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Woman pleads for stem cell donor to come forward and save husband’s life

Tony Ferreira, 40, from Jersey, suffers from a rare form of non-Hodgkin lymphoma called Sezary syndrome.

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Tony Ferreira, 40, from Jersey, who suffers from a rare form of non-Hodgkin lymphoma called Sezary syndrome, where white blood cells become cancerous and aggressively attack the skin, with his wife Osvalda (Family handout/PA)

Tony Ferreira, 40, from Jersey, who suffers from a rare form of non-Hodgkin lymphoma called Sezary syndrome, where white blood cells become cancerous and aggressively attack the skin, with his wife Osvalda (Family handout/PA)

Tony Ferreira, 40, from Jersey, who suffers from a rare form of non-Hodgkin lymphoma called Sezary syndrome, where white blood cells become cancerous and aggressively attack the skin, with his wife Osvalda (Family handout/PA)

A woman who has had to leave her care home job in case she infects her sick husband with Covid-19 is pleading for a stem cell donor to come forward and save his life.

Father-of-one Tony Ferreira, 40, from Jersey,  suffers from a rare form of non-Hodgkin lymphoma called Sezary syndrome, where white blood cells become cancerous and aggressively attack the skin.

Mr Ferreira, originally from Madeira, was diagnosed in 2017 but first noticed symptoms in 2012, when he suffered a small skin rash on his lower back which did not go away.

The rash developed and his hands and feet would split open. Mr Ferreira then noticed lumps in his groin and under his arms.

About 90% of Mr Ferreira’s body is now affected by the rare cancer, and his best chance of survival is blood stem cell donation.

The charity DKMS is co-ordinating the worldwide search for a donor, but Mr Ferreira’s Portuguese heritage is making it much more difficult for him to find a match.

We pray that a stranger will help us to continue our lives together for many years to comeOsvalda Ferreira

Mr Ferreira’s parents and four siblings have been checked as a potential match, but none are suitable.

In March, Mr Ferreira’s doctors decided to treat him with a new anti-cancer chemotherapy drug (mogamulizumab) but the trial was then delayed due to the Covid-19 pandemic.

His wife Osvalda, who worked as a housekeeper for a care home in Jersey, had been keeping the family afloat financially, but was then advised to take temporary leave due to the risk she might contract Covid-19 and pass it on to her husband.

Mrs Ferreira said: “Tony’s condition is bad enough, but for thousands of patients living with cancer in the UK, Covid-19 has delayed many treatments.

“We’re not sure yet when we can begin travelling to London for treatment or what the new normal will look like.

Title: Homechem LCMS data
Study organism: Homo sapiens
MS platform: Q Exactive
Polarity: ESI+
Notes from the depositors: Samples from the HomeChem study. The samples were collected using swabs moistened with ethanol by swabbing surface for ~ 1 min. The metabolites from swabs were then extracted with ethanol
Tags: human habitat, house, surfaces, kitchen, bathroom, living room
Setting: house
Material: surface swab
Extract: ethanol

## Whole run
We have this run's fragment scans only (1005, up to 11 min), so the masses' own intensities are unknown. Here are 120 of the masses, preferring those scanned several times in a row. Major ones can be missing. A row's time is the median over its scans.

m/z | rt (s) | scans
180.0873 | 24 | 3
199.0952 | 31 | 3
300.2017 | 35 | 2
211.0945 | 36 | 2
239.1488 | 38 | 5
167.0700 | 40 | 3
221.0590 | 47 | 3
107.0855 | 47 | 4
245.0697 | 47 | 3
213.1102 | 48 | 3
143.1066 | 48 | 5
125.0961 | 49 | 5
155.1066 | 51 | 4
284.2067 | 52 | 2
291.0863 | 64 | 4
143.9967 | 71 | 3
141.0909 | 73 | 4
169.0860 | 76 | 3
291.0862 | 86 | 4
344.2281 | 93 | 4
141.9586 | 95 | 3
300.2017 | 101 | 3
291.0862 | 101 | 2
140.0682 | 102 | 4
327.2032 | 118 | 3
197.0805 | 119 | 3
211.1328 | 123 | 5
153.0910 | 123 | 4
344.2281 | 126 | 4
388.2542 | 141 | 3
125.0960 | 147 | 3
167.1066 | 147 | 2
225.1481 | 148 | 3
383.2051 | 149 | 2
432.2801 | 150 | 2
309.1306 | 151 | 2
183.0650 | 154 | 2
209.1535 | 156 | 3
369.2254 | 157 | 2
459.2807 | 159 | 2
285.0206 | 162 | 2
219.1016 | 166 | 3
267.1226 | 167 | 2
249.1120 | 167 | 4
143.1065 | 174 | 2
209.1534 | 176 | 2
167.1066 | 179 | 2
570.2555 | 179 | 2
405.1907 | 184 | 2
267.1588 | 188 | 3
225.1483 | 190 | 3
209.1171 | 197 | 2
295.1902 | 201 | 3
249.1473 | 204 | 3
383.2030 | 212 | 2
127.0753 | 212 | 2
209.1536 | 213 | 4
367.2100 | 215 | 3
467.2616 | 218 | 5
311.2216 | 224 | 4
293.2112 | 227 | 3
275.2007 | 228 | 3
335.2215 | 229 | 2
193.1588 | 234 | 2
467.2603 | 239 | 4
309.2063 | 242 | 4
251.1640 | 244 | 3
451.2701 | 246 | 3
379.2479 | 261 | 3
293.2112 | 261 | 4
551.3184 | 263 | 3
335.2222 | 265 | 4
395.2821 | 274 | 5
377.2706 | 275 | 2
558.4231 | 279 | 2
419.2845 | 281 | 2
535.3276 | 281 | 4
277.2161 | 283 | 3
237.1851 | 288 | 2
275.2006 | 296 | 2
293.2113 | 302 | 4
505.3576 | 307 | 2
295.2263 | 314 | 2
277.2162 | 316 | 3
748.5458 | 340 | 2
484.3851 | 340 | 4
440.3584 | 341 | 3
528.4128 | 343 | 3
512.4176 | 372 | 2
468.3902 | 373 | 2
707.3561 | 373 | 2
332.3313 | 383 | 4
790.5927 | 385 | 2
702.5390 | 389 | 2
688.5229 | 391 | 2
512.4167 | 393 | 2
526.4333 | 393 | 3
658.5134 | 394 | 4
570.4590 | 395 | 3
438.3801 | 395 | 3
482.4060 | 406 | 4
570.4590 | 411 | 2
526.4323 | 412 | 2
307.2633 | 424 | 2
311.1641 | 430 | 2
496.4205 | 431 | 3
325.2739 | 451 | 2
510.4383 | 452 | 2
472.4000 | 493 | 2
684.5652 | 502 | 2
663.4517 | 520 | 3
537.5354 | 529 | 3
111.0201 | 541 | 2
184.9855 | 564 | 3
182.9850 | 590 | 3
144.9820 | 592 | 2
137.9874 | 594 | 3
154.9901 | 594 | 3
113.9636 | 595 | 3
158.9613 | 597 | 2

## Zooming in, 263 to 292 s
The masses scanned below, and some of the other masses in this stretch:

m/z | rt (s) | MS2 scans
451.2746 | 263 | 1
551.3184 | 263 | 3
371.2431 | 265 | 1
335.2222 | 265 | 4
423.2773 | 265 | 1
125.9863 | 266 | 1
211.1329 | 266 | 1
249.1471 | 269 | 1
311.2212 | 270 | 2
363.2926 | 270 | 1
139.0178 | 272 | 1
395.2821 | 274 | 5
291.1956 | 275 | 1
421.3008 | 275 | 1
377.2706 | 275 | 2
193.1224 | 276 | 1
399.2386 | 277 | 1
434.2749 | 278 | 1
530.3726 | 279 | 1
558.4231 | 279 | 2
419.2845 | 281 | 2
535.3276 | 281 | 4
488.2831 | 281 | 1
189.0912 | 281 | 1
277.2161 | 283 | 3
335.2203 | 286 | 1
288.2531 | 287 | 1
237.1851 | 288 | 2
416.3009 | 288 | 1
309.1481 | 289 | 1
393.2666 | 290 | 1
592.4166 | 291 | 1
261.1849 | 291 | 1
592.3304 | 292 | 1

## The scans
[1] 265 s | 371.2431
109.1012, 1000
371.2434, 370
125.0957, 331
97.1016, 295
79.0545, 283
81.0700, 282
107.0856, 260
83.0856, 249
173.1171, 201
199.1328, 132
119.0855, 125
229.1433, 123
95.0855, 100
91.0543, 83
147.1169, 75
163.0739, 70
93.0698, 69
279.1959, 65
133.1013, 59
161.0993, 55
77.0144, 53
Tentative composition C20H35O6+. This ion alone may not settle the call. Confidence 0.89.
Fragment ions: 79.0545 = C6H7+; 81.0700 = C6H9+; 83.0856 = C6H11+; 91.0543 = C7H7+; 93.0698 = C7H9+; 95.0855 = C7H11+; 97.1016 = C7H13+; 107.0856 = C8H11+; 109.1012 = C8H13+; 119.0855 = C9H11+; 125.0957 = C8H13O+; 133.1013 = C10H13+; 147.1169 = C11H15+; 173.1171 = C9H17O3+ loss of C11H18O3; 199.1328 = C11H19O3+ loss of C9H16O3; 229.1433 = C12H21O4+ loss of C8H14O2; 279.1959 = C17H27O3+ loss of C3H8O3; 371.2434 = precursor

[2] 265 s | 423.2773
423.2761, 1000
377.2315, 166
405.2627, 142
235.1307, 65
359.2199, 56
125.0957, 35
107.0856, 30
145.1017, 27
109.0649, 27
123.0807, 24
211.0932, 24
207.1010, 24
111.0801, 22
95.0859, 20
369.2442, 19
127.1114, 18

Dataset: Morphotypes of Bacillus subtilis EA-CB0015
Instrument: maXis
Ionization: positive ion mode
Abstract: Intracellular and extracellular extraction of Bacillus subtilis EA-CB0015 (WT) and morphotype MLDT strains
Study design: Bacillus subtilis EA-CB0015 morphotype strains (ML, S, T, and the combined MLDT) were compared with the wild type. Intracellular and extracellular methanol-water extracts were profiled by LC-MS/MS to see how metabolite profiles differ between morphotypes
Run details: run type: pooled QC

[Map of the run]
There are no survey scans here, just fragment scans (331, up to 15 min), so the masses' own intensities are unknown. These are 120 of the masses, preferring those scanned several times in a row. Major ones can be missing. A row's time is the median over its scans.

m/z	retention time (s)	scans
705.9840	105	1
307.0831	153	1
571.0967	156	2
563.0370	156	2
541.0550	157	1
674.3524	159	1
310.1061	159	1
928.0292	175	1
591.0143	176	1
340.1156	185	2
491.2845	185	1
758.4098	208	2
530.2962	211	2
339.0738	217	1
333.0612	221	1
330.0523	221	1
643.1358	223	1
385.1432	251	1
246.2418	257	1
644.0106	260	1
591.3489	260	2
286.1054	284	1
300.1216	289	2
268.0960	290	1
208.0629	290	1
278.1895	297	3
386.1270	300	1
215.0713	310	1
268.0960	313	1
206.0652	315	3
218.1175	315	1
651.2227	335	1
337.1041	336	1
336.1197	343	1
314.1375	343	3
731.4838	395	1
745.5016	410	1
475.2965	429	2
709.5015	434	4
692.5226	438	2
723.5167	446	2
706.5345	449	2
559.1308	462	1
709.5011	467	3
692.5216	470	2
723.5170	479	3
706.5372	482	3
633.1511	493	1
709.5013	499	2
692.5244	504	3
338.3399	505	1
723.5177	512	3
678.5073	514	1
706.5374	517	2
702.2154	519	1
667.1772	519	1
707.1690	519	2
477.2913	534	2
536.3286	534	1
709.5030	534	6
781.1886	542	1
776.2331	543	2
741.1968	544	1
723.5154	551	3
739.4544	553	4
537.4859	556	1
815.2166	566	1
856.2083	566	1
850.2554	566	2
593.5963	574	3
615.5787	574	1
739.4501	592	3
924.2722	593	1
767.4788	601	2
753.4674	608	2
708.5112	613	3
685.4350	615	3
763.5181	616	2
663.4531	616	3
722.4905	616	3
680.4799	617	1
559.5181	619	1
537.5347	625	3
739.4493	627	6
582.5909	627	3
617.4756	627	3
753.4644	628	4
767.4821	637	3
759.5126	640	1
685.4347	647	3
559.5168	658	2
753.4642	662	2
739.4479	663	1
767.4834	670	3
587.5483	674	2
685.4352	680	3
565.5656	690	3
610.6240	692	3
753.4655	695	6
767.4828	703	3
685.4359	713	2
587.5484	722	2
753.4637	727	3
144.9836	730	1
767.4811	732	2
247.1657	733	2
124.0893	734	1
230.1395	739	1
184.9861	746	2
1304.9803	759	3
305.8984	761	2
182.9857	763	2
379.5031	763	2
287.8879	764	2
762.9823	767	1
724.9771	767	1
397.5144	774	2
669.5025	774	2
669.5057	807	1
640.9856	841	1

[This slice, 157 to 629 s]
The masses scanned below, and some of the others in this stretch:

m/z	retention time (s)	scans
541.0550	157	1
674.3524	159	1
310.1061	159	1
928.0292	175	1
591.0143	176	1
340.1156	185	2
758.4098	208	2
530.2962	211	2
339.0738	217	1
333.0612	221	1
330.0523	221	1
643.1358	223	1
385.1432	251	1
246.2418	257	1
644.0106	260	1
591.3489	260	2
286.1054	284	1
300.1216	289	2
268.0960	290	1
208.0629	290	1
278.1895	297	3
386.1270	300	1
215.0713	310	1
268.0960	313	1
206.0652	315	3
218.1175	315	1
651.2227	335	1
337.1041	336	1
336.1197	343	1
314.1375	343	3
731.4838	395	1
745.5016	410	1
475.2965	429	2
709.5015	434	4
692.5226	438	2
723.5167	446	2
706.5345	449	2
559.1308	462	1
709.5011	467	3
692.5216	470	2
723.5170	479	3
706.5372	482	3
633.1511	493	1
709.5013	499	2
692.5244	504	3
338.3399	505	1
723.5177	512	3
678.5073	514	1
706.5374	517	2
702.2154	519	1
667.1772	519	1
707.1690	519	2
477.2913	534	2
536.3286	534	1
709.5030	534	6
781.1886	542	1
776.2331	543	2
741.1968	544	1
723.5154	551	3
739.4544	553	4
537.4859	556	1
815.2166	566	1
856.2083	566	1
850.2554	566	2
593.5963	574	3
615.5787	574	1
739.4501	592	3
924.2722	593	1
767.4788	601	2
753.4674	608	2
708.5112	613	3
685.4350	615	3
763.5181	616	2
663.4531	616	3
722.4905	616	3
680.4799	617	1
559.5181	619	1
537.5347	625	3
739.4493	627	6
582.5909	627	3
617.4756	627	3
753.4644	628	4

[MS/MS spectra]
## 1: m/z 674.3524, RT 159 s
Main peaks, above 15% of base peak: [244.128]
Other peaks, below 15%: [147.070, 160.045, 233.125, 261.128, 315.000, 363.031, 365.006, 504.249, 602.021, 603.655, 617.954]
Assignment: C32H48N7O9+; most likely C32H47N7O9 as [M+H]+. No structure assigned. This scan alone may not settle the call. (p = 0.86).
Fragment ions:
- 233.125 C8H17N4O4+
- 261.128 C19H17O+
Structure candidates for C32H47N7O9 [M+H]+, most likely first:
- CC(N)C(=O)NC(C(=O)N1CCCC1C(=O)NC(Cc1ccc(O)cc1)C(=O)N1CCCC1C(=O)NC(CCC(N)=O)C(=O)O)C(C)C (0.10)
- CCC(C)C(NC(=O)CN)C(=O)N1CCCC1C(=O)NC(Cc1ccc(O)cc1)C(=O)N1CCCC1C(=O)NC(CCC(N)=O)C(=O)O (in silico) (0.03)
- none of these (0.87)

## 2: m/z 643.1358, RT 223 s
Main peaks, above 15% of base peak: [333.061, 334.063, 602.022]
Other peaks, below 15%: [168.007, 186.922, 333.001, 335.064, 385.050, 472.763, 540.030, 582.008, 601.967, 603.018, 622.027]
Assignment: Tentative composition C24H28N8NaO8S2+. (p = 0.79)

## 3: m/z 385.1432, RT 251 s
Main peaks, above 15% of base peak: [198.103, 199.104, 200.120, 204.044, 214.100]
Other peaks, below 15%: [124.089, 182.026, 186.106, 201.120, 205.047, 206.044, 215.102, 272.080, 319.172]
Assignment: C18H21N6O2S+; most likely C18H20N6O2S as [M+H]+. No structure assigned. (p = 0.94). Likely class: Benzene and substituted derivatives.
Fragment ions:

“But we pray that a stranger will help us to continue our lives together for many years to come.

“I long to hold Tony’s hands again, without his protective gloves on.

“Tony has been wearing his blue plastic gloves so long now that I’ve almost forgotten how his hands feel without them.

“He has such strong hands and holding them would reassure me that everything is going to be all right.”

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Tony Ferreira suffers from a rare form of non-Hodgkin lymphoma called Sezary syndrome, where white blood cells become cancerous and aggressively attack the skin (Family handout/PA)

Tony Ferreira suffers from a rare form of non-Hodgkin lymphoma called Sezary syndrome, where white blood cells become cancerous and aggressively attack the skin (Family handout/PA)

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Tony Ferreira suffers from a rare form of non-Hodgkin lymphoma called Sezary syndrome, where white blood cells become cancerous and aggressively attack the skin (Family handout/PA)

Jonathan Pearce, chief executive officer at DKMS UK, said the charity had seen a 50% drop in the number of people coming forward to be donors due to coronavirus.

He added: “We are hugely concerned about the impact Covid-19 is having on those who rely on a blood stem cell donor.

“While many stem cell transplants are still going ahead, the logistics around supporting blood stem cell donors to travel to hospital, and then arranging the transport of the stem cells to the transplant centre, have become much more challenging and complex.

“There are also transplants that have been delayed, but once the pandemic is over we know there will be a backlog of patients in urgent need of an unrelated blood stem cell donor.

“Sadly though, in some of those cases there’s a risk that the disease could progress further, and a transplant may no longer be possible once this is all over.”

People can register for a swab kit at www.dkms.org.uk\Tony.

PA